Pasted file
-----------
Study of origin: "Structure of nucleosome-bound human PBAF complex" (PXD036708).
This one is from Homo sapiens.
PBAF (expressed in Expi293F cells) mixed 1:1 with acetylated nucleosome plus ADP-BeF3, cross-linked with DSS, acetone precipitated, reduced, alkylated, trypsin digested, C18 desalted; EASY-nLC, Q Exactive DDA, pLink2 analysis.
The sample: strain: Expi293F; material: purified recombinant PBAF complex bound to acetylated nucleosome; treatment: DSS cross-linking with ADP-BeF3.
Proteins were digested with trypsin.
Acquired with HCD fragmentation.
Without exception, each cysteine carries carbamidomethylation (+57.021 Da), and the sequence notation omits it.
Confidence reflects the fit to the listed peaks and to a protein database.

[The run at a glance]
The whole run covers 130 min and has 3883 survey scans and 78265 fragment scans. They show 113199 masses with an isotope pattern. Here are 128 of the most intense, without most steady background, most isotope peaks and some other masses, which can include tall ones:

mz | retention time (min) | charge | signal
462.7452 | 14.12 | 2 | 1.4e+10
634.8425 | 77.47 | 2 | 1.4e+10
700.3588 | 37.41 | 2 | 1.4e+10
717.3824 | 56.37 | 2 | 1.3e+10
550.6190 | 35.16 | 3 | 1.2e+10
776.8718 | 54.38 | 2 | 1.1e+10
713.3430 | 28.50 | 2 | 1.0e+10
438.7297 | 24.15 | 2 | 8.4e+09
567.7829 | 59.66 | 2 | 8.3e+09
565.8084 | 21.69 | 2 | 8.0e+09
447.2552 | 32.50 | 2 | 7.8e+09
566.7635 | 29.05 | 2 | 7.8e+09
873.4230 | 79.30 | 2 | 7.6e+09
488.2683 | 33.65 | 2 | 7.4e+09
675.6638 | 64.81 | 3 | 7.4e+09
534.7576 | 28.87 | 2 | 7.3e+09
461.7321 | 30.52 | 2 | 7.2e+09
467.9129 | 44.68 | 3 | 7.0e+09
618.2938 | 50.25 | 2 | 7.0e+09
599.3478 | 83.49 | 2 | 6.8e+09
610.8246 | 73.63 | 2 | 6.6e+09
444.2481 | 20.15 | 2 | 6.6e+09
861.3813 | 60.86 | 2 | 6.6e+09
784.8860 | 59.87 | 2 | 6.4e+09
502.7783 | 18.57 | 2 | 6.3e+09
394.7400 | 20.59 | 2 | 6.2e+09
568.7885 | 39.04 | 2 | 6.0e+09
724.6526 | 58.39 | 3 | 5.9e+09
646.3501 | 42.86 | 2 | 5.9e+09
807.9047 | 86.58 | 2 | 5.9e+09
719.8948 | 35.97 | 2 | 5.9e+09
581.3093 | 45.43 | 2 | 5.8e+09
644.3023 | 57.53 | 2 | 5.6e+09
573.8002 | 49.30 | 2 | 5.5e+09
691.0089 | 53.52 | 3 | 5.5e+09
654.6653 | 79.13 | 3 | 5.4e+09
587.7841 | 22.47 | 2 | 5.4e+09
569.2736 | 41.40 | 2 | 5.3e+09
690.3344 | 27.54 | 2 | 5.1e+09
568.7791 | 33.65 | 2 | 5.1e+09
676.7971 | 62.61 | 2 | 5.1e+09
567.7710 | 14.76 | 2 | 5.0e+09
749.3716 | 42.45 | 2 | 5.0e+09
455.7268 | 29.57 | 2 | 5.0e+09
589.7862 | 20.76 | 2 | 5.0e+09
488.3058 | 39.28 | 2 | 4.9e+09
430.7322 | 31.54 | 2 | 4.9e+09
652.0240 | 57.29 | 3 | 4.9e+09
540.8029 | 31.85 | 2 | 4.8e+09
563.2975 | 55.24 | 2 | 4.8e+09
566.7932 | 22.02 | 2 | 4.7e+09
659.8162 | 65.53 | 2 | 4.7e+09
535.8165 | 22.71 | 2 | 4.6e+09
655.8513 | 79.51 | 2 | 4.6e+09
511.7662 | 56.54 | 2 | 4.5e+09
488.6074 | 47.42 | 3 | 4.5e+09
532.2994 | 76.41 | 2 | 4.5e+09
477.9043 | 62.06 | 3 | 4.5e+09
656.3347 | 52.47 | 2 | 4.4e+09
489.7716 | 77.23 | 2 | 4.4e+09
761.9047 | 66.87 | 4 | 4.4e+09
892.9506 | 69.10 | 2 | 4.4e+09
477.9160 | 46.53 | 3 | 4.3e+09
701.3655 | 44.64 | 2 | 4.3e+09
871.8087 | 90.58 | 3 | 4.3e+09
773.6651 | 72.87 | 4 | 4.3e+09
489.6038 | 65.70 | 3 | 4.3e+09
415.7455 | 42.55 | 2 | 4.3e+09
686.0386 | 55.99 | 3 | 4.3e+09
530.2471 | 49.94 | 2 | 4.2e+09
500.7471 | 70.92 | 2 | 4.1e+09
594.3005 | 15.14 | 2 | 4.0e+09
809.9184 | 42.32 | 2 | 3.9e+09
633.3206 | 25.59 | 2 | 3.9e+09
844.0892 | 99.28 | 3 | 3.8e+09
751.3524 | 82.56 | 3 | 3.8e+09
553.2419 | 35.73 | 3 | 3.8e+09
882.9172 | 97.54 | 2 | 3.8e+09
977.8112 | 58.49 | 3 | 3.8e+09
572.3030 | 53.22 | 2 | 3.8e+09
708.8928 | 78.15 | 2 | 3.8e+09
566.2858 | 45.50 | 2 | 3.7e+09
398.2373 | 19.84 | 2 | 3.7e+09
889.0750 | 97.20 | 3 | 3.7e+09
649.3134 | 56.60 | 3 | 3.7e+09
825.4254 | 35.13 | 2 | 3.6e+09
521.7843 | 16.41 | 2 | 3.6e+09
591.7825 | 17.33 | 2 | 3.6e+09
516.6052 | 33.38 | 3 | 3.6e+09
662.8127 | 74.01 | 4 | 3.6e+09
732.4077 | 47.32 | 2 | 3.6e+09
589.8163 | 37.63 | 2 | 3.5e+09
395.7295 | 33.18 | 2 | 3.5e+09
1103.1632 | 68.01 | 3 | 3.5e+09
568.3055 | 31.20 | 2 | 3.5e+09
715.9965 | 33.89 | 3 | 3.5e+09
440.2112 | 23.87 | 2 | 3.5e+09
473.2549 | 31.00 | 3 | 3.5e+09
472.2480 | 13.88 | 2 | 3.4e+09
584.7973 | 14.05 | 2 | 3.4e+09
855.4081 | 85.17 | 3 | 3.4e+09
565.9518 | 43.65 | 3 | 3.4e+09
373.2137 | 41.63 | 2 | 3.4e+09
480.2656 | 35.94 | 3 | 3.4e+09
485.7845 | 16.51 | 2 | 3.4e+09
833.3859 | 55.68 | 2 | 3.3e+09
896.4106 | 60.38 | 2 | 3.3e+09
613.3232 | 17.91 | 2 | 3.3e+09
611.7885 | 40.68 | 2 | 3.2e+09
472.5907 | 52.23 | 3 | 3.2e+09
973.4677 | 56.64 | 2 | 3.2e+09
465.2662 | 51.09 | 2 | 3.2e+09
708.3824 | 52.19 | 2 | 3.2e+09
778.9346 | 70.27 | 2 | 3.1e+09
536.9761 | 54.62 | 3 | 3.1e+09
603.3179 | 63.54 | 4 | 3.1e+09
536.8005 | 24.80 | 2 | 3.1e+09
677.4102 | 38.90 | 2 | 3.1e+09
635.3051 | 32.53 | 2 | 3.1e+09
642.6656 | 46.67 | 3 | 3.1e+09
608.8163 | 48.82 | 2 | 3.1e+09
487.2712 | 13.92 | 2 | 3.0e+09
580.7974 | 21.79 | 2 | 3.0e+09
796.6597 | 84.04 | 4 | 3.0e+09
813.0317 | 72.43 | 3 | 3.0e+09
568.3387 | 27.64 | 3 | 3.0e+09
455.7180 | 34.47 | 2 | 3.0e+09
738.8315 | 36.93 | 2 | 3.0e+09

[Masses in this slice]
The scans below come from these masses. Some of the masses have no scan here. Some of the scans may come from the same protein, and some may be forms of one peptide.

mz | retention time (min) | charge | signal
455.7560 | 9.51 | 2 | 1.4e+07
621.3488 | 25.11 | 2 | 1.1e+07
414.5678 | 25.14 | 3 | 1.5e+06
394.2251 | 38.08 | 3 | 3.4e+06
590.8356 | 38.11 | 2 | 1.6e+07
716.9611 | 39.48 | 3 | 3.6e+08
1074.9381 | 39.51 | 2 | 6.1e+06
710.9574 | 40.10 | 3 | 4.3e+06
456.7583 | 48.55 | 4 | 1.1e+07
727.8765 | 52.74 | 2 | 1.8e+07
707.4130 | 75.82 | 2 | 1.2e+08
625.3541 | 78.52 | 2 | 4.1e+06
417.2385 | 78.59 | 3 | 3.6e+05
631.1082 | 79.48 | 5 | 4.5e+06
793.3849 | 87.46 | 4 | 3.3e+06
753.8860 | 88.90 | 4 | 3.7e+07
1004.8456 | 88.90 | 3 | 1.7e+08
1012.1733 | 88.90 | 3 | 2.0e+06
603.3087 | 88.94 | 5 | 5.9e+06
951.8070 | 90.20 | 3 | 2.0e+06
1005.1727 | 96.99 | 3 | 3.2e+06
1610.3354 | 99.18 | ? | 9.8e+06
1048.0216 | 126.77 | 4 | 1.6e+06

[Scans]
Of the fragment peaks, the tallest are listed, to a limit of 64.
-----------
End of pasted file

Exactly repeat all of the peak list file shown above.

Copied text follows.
Study of origin: "Structure of nucleosome-bound human PBAF complex" (PXD036708).
This one is from Homo sapiens.
PBAF (expressed in Expi293F cells) mixed 1:1 with acetylated nucleosome plus ADP-BeF3, cross-linked with DSS, acetone precipitated, reduced, alkylated, trypsin digested, C18 desalted; EASY-nLC, Q Exactive DDA, pLink2 analysis.
The sample: strain: Expi293F; material: purified recombinant PBAF complex bound to acetylated nucleosome; treatment: DSS cross-linking with ADP-BeF3.
Proteins were digested with trypsin.
Acquired with HCD fragmentation.
Without exception, each cysteine carries carbamidomethylation (+57.021 Da), and the sequence notation omits it.
Confidence reflects the fit to the listed peaks and to a protein database.

[The run at a glance]
The whole run covers 130 min and has 3883 survey scans and 78265 fragment scans. They show 113199 masses with an isotope pattern. Here are 128 of the most intense, without most steady background, most isotope peaks and some other masses, which can include tall ones:

mz | retention time (min) | charge | signal
462.7452 | 14.12 | 2 | 1.4e+10
634.8425 | 77.47 | 2 | 1.4e+10
700.3588 | 37.41 | 2 | 1.4e+10
717.3824 | 56.37 | 2 | 1.3e+10
550.6190 | 35.16 | 3 | 1.2e+10
776.8718 | 54.38 | 2 | 1.1e+10
713.3430 | 28.50 | 2 | 1.0e+10
438.7297 | 24.15 | 2 | 8.4e+09
567.7829 | 59.66 | 2 | 8.3e+09
565.8084 | 21.69 | 2 | 8.0e+09
447.2552 | 32.50 | 2 | 7.8e+09
566.7635 | 29.05 | 2 | 7.8e+09
873.4230 | 79.30 | 2 | 7.6e+09
488.2683 | 33.65 | 2 | 7.4e+09
675.6638 | 64.81 | 3 | 7.4e+09
534.7576 | 28.87 | 2 | 7.3e+09
461.7321 | 30.52 | 2 | 7.2e+09
467.9129 | 44.68 | 3 | 7.0e+09
618.2938 | 50.25 | 2 | 7.0e+09
599.3478 | 83.49 | 2 | 6.8e+09
610.8246 | 73.63 | 2 | 6.6e+09
444.2481 | 20.15 | 2 | 6.6e+09
861.3813 | 60.86 | 2 | 6.6e+09
784.8860 | 59.87 | 2 | 6.4e+09
502.7783 | 18.57 | 2 | 6.3e+09
394.7400 | 20.59 | 2 | 6.2e+09
568.7885 | 39.04 | 2 | 6.0e+09
724.6526 | 58.39 | 3 | 5.9e+09
646.3501 | 42.86 | 2 | 5.9e+09
807.9047 | 86.58 | 2 | 5.9e+09
719.8948 | 35.97 | 2 | 5.9e+09
581.3093 | 45.43 | 2 | 5.8e+09
644.3023 | 57.53 | 2 | 5.6e+09
573.8002 | 49.30 | 2 | 5.5e+09
691.0089 | 53.52 | 3 | 5.5e+09
654.6653 | 79.13 | 3 | 5.4e+09
587.7841 | 22.47 | 2 | 5.4e+09
569.2736 | 41.40 | 2 | 5.3e+09
690.3344 | 27.54 | 2 | 5.1e+09
568.7791 | 33.65 | 2 | 5.1e+09
676.7971 | 62.61 | 2 | 5.1e+09
567.7710 | 14.76 | 2 | 5.0e+09
749.3716 | 42.45 | 2 | 5.0e+09
455.7268 | 29.57 | 2 | 5.0e+09
589.7862 | 20.76 | 2 | 5.0e+09
488.3058 | 39.28 | 2 | 4.9e+09
430.7322 | 31.54 | 2 | 4.9e+09
652.0240 | 57.29 | 3 | 4.9e+09
540.8029 | 31.85 | 2 | 4.8e+09
563.2975 | 55.24 | 2 | 4.8e+09
566.7932 | 22.02 | 2 | 4.7e+09
659.8162 | 65.53 | 2 | 4.7e+09
535.8165 | 22.71 | 2 | 4.6e+09
655.8513 | 79.51 | 2 | 4.6e+09
511.7662 | 56.54 | 2 | 4.5e+09
488.6074 | 47.42 | 3 | 4.5e+09
532.2994 | 76.41 | 2 | 4.5e+09
477.9043 | 62.06 | 3 | 4.5e+09
656.3347 | 52.47 | 2 | 4.4e+09
489.7716 | 77.23 | 2 | 4.4e+09
761.9047 | 66.87 | 4 | 4.4e+09
892.9506 | 69.10 | 2 | 4.4e+09
477.9160 | 46.53 | 3 | 4.3e+09
701.3655 | 44.64 | 2 | 4.3e+09
871.8087 | 90.58 | 3 | 4.3e+09
773.6651 | 72.87 | 4 | 4.3e+09
489.6038 | 65.70 | 3 | 4.3e+09
415.7455 | 42.55 | 2 | 4.3e+09
686.0386 | 55.99 | 3 | 4.3e+09
530.2471 | 49.94 | 2 | 4.2e+09
500.7471 | 70.92 | 2 | 4.1e+09
594.3005 | 15.14 | 2 | 4.0e+09
809.9184 | 42.32 | 2 | 3.9e+09
633.3206 | 25.59 | 2 | 3.9e+09
844.0892 | 99.28 | 3 | 3.8e+09
751.3524 | 82.56 | 3 | 3.8e+09
553.2419 | 35.73 | 3 | 3.8e+09
882.9172 | 97.54 | 2 | 3.8e+09
977.8112 | 58.49 | 3 | 3.8e+09
572.3030 | 53.22 | 2 | 3.8e+09
708.8928 | 78.15 | 2 | 3.8e+09
566.2858 | 45.50 | 2 | 3.7e+09
398.2373 | 19.84 | 2 | 3.7e+09
889.0750 | 97.20 | 3 | 3.7e+09
649.3134 | 56.60 | 3 | 3.7e+09
825.4254 | 35.13 | 2 | 3.6e+09
521.7843 | 16.41 | 2 | 3.6e+09
591.7825 | 17.33 | 2 | 3.6e+09
516.6052 | 33.38 | 3 | 3.6e+09
662.8127 | 74.01 | 4 | 3.6e+09
732.4077 | 47.32 | 2 | 3.6e+09
589.8163 | 37.63 | 2 | 3.5e+09
395.7295 | 33.18 | 2 | 3.5e+09
1103.1632 | 68.01 | 3 | 3.5e+09
568.3055 | 31.20 | 2 | 3.5e+09
715.9965 | 33.89 | 3 | 3.5e+09
440.2112 | 23.87 | 2 | 3.5e+09
473.2549 | 31.00 | 3 | 3.5e+09
472.2480 | 13.88 | 2 | 3.4e+09
584.7973 | 14.05 | 2 | 3.4e+09
855.4081 | 85.17 | 3 | 3.4e+09
565.9518 | 43.65 | 3 | 3.4e+09
373.2137 | 41.63 | 2 | 3.4e+09
480.2656 | 35.94 | 3 | 3.4e+09
485.7845 | 16.51 | 2 | 3.4e+09
833.3859 | 55.68 | 2 | 3.3e+09
896.4106 | 60.38 | 2 | 3.3e+09
613.3232 | 17.91 | 2 | 3.3e+09
611.7885 | 40.68 | 2 | 3.2e+09
472.5907 | 52.23 | 3 | 3.2e+09
973.4677 | 56.64 | 2 | 3.2e+09
465.2662 | 51.09 | 2 | 3.2e+09
708.3824 | 52.19 | 2 | 3.2e+09
778.9346 | 70.27 | 2 | 3.1e+09
536.9761 | 54.62 | 3 | 3.1e+09
603.3179 | 63.54 | 4 | 3.1e+09
536.8005 | 24.80 | 2 | 3.1e+09
677.4102 | 38.90 | 2 | 3.1e+09
635.3051 | 32.53 | 2 | 3.1e+09
642.6656 | 46.67 | 3 | 3.1e+09
608.8163 | 48.82 | 2 | 3.1e+09
487.2712 | 13.92 | 2 | 3.0e+09
580.7974 | 21.79 | 2 | 3.0e+09
796.6597 | 84.04 | 4 | 3.0e+09
813.0317 | 72.43 | 3 | 3.0e+09
568.3387 | 27.64 | 3 | 3.0e+09
455.7180 | 34.47 | 2 | 3.0e+09
738.8315 | 36.93 | 2 | 3.0e+09

[Masses in this slice]
The scans below come from these masses. Some of the masses have no scan here. Some of the scans may come from the same protein, and some may be forms of one peptide.

mz | retention time (min) | charge | signal
455.7560 | 9.51 | 2 | 1.4e+07
621.3488 | 25.11 | 2 | 1.1e+07
414.5678 | 25.14 | 3 | 1.5e+06
394.2251 | 38.08 | 3 | 3.4e+06
590.8356 | 38.11 | 2 | 1.6e+07
716.9611 | 39.48 | 3 | 3.6e+08
1074.9381 | 39.51 | 2 | 6.1e+06
710.9574 | 40.10 | 3 | 4.3e+06
456.7583 | 48.55 | 4 | 1.1e+07
727.8765 | 52.74 | 2 | 1.8e+07
707.4130 | 75.82 | 2 | 1.2e+08
625.3541 | 78.52 | 2 | 4.1e+06
417.2385 | 78.59 | 3 | 3.6e+05
631.1082 | 79.48 | 5 | 4.5e+06
793.3849 | 87.46 | 4 | 3.3e+06
753.8860 | 88.90 | 4 | 3.7e+07
1004.8456 | 88.90 | 3 | 1.7e+08
1012.1733 | 88.90 | 3 | 2.0e+06
603.3087 | 88.94 | 5 | 5.9e+06
951.8070 | 90.20 | 3 | 2.0e+06
1005.1727 | 96.99 | 3 | 3.2e+06
1610.3354 | 99.18 | ? | 9.8e+06
1048.0216 | 126.77 | 4 | 1.6e+06

[Scans]
Of the fragment peaks, the tallest are listed, to a limit of 64.